While the best and most natural method of building up the upper arm is with exercise, this can be bypassed by surgical means. Fat injection grafting is one such approach but this often does not survive the transplantation process. And even if it does it does not create an enhanced muscular appearance but just generalized fullness. The only effective surgical method in my experience for upper arm augmentation is with the use of biceps, triceps or deltoid implants. The most commonly performed of these three arm implants is the bicep implant.
Placed through an axillary incision the bicep implant is placed in a subfascial location on top of the muscle. While the upper bicep muscle has two heads coming off of its origin from the scapula, it merges into a unified single muscle at the point when it crosses the axillary fold. This permits a small fascial incision to be made and the subfascial plane entered. Because the biceps is a gliding muscle that has to continously contract and lengthen, there are no strong adhesions between the muscle and fascia. This makes pocket dissection straightforward and uncomplicated.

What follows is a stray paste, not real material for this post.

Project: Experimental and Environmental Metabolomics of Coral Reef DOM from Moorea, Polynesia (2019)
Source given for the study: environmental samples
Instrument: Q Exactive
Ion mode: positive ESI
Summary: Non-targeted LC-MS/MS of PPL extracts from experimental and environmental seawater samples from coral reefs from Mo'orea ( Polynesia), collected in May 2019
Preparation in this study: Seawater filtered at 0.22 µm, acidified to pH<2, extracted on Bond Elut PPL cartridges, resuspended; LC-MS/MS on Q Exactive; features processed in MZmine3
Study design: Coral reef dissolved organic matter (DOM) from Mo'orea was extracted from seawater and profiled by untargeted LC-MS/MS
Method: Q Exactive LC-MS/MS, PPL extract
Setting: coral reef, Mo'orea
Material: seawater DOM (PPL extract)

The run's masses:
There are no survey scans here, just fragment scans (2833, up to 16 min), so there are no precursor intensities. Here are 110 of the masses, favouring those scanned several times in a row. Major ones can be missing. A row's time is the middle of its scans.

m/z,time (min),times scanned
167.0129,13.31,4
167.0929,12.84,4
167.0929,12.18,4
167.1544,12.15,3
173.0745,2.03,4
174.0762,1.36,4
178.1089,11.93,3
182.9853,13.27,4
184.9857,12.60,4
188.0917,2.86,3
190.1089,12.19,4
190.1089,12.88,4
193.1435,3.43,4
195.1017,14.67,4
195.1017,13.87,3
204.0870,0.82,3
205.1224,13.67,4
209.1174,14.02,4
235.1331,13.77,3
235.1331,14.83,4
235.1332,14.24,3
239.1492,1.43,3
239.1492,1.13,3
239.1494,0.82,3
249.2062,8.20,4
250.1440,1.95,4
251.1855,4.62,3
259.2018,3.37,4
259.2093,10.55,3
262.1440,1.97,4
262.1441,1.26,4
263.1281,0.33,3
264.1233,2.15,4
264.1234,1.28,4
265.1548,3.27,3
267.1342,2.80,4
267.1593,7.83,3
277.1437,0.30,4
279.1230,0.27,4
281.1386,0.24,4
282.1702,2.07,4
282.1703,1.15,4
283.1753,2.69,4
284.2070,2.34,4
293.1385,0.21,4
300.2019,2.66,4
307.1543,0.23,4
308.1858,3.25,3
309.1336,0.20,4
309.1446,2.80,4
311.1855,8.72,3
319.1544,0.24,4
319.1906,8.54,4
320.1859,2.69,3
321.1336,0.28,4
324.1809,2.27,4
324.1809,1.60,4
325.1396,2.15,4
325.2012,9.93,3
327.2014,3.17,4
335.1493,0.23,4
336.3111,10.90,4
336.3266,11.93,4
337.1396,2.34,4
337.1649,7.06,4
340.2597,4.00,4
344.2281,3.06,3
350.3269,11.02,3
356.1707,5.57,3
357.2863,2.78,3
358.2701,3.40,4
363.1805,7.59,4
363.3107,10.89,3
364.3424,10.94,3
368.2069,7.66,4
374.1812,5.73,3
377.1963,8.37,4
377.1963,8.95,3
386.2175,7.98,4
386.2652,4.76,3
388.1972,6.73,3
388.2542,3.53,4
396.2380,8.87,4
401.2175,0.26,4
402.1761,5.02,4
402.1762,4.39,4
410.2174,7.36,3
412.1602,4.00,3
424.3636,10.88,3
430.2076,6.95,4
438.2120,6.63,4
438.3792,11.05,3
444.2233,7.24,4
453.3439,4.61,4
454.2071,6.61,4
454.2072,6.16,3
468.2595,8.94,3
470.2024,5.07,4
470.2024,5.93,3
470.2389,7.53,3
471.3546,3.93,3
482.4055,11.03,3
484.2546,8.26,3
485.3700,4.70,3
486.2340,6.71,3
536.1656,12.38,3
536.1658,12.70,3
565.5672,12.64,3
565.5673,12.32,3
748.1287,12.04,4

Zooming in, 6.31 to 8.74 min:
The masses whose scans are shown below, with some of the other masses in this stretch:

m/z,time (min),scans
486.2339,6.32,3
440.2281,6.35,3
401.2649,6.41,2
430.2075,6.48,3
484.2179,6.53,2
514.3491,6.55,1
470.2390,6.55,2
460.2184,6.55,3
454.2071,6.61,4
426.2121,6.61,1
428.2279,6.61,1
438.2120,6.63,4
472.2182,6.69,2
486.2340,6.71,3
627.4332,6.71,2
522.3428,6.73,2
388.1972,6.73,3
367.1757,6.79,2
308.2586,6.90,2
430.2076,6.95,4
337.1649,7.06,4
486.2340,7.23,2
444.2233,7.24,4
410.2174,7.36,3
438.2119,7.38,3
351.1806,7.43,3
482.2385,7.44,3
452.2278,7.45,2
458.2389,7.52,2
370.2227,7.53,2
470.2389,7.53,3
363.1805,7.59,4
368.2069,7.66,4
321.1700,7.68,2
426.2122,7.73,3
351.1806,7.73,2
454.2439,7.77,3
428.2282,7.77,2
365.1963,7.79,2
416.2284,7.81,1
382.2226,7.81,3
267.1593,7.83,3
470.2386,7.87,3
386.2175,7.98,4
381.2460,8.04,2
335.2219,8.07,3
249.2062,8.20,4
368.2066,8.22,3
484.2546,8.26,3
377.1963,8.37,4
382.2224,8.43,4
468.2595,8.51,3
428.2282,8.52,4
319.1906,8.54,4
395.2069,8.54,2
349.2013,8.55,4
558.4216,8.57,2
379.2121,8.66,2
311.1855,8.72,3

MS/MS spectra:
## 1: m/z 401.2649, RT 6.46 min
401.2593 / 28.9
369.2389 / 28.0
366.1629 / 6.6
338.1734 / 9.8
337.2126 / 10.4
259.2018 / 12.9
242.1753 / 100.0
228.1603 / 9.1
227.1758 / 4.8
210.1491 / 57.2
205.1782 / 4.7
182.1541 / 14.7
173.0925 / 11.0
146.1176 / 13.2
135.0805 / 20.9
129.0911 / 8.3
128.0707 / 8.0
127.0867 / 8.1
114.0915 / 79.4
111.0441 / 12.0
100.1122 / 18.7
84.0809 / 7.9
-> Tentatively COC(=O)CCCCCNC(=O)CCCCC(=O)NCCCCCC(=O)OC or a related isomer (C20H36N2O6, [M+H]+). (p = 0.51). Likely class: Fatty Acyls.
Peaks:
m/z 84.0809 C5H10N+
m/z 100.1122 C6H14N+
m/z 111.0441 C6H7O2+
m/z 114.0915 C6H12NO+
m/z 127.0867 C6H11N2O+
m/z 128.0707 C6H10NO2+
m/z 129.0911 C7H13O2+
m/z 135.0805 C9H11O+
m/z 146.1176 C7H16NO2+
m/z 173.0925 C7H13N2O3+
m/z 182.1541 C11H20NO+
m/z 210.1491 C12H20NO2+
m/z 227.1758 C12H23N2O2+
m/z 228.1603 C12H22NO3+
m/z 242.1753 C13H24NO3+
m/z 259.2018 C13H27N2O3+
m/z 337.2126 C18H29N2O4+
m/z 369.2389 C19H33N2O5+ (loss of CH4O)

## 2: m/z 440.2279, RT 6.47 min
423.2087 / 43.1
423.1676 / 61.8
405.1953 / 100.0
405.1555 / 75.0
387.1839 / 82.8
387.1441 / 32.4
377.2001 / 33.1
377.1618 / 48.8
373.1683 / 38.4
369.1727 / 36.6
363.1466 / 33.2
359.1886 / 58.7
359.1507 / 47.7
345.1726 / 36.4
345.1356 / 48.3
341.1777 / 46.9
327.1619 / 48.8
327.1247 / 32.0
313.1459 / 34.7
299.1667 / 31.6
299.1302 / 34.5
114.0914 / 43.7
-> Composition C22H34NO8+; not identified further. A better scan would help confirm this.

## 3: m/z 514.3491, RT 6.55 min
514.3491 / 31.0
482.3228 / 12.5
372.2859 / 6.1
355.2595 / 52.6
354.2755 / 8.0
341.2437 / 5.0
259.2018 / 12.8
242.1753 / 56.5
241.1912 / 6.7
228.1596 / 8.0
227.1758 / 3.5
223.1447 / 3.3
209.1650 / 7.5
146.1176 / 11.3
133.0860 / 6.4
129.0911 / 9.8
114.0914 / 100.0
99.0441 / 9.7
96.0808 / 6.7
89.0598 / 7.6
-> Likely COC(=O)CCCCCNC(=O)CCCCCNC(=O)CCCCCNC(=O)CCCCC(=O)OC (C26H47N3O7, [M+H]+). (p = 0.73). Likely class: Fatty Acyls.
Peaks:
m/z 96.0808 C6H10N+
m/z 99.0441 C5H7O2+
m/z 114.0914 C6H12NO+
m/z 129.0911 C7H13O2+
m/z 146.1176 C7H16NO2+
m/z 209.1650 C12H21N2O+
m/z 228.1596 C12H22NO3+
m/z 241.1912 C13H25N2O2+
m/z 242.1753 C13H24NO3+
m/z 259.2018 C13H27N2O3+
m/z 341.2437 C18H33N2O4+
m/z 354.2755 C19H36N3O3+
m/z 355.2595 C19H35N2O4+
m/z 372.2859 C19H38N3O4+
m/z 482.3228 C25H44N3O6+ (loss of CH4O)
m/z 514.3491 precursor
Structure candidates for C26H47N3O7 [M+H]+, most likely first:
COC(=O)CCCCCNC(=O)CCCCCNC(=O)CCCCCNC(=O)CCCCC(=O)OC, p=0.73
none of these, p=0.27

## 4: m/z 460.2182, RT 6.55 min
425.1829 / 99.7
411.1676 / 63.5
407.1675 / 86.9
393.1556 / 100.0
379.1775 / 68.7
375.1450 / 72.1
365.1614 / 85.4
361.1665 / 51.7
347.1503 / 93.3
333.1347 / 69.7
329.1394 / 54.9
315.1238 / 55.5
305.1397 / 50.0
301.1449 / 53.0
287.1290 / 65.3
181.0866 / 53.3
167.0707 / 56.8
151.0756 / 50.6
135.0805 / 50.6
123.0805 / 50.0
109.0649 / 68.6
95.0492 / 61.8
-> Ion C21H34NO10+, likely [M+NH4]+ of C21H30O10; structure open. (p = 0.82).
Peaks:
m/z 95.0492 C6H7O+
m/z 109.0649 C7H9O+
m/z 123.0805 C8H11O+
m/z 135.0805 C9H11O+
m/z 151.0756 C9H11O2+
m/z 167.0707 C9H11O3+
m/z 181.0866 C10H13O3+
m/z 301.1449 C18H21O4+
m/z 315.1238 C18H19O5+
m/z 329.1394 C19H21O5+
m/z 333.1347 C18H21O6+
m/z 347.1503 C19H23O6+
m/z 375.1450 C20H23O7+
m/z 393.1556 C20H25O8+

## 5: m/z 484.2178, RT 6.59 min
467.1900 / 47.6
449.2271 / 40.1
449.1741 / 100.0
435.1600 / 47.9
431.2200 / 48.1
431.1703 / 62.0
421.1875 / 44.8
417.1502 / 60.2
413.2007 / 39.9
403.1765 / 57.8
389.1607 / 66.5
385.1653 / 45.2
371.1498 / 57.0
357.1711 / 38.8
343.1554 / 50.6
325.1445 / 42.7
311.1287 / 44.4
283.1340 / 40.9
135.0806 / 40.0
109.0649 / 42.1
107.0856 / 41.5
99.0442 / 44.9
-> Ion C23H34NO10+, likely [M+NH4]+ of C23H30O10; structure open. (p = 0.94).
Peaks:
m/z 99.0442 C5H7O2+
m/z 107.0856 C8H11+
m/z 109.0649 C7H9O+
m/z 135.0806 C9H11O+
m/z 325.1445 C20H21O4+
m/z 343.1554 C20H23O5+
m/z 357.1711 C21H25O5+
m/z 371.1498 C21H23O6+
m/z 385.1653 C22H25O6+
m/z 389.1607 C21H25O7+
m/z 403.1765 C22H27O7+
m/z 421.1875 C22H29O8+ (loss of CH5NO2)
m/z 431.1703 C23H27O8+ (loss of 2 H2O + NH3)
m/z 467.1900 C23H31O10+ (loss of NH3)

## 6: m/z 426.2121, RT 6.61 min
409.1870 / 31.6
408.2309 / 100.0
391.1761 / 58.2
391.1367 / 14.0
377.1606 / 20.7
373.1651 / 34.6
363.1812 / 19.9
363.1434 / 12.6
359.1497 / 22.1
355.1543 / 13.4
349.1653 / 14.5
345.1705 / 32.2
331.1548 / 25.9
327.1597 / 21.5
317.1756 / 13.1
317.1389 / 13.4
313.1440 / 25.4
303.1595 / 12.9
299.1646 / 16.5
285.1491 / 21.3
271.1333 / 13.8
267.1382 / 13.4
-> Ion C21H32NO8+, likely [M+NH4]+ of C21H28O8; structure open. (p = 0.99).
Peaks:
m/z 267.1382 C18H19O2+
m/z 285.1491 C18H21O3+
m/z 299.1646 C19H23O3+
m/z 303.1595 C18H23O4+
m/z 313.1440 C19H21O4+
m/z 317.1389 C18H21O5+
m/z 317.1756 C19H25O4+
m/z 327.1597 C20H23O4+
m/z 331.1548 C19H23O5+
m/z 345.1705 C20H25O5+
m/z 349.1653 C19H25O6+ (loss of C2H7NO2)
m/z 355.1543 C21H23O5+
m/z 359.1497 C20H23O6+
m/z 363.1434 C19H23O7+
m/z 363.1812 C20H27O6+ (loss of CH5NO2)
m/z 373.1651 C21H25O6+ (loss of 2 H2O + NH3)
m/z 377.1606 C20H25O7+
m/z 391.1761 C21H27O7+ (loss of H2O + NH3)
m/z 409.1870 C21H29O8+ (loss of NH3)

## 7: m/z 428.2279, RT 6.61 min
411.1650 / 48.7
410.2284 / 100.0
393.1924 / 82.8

The choice of the biceps implant to be placed into the subfascial pocket is based on preoperative measurements. The length of the implant should accommodate that the muscle will contract. Thus the length measurement should be done with the arm bent at 90 degrees. The width measurement should consider that the muscle is curved or has a convex shape and is taken at the mid portion. Height or projection of the implant, which is greatest in the center, averages between 1 and 2.5 cm, based on the patient’s aesthetic size preference.
Bicep implants act as a spacer between the muscle and the overlying fascia. Its smooth surface allows the muscle to glide in contraction underneath it.
Dr. Barry Eppley